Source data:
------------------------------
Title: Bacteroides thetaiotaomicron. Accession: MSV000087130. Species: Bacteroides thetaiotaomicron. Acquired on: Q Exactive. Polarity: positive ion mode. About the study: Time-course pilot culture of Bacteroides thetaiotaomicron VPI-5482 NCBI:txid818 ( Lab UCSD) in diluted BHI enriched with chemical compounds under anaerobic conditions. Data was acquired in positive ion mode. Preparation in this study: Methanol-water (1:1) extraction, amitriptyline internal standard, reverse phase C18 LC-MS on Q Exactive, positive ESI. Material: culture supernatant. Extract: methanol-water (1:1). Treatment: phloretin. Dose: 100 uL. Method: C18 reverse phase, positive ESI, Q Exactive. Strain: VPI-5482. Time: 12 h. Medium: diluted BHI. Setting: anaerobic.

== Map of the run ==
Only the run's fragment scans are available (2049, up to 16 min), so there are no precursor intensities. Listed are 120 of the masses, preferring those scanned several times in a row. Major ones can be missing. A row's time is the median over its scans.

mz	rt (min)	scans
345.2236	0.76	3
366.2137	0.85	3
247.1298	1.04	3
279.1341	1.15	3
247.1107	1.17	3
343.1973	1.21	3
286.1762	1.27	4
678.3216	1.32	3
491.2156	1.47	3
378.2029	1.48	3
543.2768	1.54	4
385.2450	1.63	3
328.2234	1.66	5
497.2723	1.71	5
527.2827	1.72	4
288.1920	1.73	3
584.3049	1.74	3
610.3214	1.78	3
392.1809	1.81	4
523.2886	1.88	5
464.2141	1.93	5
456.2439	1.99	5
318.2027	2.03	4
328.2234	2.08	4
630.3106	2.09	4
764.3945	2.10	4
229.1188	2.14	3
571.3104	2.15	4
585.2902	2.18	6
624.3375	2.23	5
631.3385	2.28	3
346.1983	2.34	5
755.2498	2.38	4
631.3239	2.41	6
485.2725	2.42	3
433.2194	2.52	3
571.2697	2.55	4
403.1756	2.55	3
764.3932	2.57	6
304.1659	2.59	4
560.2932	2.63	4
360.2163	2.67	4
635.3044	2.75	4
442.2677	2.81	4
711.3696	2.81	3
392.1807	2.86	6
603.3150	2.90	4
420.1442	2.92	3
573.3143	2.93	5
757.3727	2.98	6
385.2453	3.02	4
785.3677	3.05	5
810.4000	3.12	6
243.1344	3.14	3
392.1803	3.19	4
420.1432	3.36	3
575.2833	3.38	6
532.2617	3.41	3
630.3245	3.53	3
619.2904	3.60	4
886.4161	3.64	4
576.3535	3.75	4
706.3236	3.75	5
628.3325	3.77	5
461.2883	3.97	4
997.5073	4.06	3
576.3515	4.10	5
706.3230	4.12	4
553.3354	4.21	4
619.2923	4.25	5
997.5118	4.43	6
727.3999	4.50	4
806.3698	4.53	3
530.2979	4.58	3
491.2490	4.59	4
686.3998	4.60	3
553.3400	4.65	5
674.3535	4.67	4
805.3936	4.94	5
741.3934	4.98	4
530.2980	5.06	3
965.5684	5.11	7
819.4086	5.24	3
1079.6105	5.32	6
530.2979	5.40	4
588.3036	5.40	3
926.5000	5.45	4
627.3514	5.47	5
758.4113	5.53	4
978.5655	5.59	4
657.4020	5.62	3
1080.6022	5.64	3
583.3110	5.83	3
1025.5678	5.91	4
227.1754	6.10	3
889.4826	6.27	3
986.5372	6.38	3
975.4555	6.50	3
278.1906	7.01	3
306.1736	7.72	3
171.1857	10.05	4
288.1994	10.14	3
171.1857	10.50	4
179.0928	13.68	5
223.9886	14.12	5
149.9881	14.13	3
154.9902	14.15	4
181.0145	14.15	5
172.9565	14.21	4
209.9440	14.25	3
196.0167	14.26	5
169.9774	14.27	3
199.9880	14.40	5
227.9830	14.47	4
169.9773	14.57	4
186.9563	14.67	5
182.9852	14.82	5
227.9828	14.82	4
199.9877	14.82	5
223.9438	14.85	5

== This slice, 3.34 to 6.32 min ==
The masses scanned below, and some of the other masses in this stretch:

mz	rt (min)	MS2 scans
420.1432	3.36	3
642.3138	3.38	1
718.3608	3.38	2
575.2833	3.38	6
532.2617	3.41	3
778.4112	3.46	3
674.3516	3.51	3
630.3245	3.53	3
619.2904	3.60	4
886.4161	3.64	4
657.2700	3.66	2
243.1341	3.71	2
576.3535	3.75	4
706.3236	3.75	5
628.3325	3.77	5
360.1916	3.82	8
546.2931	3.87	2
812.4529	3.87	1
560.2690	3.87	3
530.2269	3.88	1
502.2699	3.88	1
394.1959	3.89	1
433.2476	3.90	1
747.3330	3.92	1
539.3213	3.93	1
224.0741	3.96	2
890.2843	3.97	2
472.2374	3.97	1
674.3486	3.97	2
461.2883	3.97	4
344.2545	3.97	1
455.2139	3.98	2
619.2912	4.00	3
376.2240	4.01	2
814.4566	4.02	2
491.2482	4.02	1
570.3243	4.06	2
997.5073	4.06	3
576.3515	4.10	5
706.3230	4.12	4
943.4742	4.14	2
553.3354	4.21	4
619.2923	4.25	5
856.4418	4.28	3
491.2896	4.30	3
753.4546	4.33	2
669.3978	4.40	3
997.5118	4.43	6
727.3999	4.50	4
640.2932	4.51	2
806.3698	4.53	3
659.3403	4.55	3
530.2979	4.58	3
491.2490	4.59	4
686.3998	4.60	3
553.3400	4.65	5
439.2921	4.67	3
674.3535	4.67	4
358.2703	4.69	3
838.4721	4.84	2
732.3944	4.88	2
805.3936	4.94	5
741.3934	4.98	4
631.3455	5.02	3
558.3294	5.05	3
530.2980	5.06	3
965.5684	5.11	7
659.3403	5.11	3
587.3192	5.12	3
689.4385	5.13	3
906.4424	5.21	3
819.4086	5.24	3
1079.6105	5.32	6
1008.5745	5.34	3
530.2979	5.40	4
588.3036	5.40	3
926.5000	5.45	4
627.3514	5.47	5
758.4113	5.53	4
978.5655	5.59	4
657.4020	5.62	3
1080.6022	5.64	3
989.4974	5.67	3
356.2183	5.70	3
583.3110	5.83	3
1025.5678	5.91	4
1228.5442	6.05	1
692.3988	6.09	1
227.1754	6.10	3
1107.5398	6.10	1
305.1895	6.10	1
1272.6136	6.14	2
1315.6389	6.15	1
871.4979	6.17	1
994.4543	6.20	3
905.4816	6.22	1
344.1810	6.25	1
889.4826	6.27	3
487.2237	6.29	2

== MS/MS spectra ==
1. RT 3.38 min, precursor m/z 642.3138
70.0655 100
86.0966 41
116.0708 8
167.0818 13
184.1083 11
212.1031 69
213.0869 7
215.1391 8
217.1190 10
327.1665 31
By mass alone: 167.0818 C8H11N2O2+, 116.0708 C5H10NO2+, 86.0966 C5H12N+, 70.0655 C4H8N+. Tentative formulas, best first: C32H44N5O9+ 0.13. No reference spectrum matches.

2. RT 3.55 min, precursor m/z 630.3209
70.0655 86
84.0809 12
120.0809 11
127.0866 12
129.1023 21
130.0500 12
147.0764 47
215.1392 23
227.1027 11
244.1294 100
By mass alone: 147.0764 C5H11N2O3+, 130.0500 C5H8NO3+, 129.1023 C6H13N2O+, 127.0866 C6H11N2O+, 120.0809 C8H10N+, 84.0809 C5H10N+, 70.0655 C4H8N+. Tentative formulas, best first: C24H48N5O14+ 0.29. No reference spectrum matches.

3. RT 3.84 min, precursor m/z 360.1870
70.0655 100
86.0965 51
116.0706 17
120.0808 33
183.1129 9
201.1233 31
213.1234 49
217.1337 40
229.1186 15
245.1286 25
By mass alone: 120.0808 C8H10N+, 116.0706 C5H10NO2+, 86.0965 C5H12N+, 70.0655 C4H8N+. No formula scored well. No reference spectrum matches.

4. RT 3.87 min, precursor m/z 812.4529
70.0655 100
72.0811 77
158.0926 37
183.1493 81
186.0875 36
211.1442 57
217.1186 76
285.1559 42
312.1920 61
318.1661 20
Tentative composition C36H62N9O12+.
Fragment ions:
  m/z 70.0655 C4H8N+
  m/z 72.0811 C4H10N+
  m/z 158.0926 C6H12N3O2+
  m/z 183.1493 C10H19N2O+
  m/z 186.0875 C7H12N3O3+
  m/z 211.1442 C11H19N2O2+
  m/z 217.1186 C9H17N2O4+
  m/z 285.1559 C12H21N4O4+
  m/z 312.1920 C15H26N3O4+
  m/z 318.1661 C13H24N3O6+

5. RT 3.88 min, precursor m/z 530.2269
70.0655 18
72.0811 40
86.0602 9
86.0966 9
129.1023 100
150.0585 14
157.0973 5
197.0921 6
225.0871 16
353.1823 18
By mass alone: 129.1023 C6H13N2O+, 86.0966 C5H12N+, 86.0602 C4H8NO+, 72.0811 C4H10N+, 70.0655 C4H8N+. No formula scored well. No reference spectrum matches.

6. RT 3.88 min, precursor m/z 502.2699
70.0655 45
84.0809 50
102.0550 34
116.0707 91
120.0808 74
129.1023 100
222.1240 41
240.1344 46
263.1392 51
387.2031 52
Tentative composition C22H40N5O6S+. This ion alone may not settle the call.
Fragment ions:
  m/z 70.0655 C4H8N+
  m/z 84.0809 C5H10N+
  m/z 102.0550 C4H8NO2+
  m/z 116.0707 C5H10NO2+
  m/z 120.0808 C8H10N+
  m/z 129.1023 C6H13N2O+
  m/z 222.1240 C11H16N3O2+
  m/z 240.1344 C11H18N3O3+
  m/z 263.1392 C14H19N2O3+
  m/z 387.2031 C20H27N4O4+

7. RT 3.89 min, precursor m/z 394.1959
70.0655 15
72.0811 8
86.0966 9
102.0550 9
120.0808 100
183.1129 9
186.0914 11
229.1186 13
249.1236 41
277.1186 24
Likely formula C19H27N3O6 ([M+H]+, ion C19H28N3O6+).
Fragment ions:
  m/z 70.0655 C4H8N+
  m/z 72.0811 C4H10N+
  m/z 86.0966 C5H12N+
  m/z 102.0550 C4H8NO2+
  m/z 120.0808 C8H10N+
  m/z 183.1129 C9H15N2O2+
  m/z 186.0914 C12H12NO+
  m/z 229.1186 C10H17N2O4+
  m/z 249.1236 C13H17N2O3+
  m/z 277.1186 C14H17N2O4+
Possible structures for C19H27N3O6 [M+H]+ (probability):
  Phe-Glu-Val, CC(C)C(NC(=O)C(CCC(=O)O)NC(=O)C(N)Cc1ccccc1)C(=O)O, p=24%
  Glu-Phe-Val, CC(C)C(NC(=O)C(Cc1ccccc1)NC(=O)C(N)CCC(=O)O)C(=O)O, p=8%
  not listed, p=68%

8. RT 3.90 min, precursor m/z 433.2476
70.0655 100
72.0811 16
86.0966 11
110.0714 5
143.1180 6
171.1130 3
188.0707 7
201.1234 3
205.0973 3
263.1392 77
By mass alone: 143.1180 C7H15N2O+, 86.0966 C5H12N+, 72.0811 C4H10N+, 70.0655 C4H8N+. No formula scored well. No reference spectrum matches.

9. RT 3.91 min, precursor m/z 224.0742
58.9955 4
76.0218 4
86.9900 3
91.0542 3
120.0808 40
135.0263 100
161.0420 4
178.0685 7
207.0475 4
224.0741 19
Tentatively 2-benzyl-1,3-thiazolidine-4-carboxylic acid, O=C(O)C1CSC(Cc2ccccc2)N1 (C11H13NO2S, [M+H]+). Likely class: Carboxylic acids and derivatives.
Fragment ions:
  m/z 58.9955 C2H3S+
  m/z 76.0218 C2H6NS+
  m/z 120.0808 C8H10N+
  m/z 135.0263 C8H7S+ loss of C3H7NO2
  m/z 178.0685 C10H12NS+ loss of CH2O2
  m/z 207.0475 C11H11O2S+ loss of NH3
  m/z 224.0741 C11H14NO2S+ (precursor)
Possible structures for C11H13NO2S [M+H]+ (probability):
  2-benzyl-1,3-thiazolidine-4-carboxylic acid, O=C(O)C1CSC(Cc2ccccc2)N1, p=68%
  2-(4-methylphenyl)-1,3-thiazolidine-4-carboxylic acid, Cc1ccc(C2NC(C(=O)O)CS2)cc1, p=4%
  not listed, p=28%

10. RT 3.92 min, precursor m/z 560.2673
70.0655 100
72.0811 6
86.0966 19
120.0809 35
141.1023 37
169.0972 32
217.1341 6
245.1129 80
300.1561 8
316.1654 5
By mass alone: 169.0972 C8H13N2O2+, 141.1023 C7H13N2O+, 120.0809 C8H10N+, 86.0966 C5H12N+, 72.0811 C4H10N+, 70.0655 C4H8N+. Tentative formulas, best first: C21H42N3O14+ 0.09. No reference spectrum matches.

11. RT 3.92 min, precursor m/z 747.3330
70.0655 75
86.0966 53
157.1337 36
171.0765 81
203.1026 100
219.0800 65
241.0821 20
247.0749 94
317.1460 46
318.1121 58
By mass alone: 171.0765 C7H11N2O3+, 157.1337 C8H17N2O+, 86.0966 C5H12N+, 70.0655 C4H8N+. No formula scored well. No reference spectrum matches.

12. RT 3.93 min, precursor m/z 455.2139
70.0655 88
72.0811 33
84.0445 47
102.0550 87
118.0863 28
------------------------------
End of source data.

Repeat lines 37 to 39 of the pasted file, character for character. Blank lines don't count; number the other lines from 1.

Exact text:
755.2498	2.38	4
631.3239	2.41	6
485.2725	2.42	3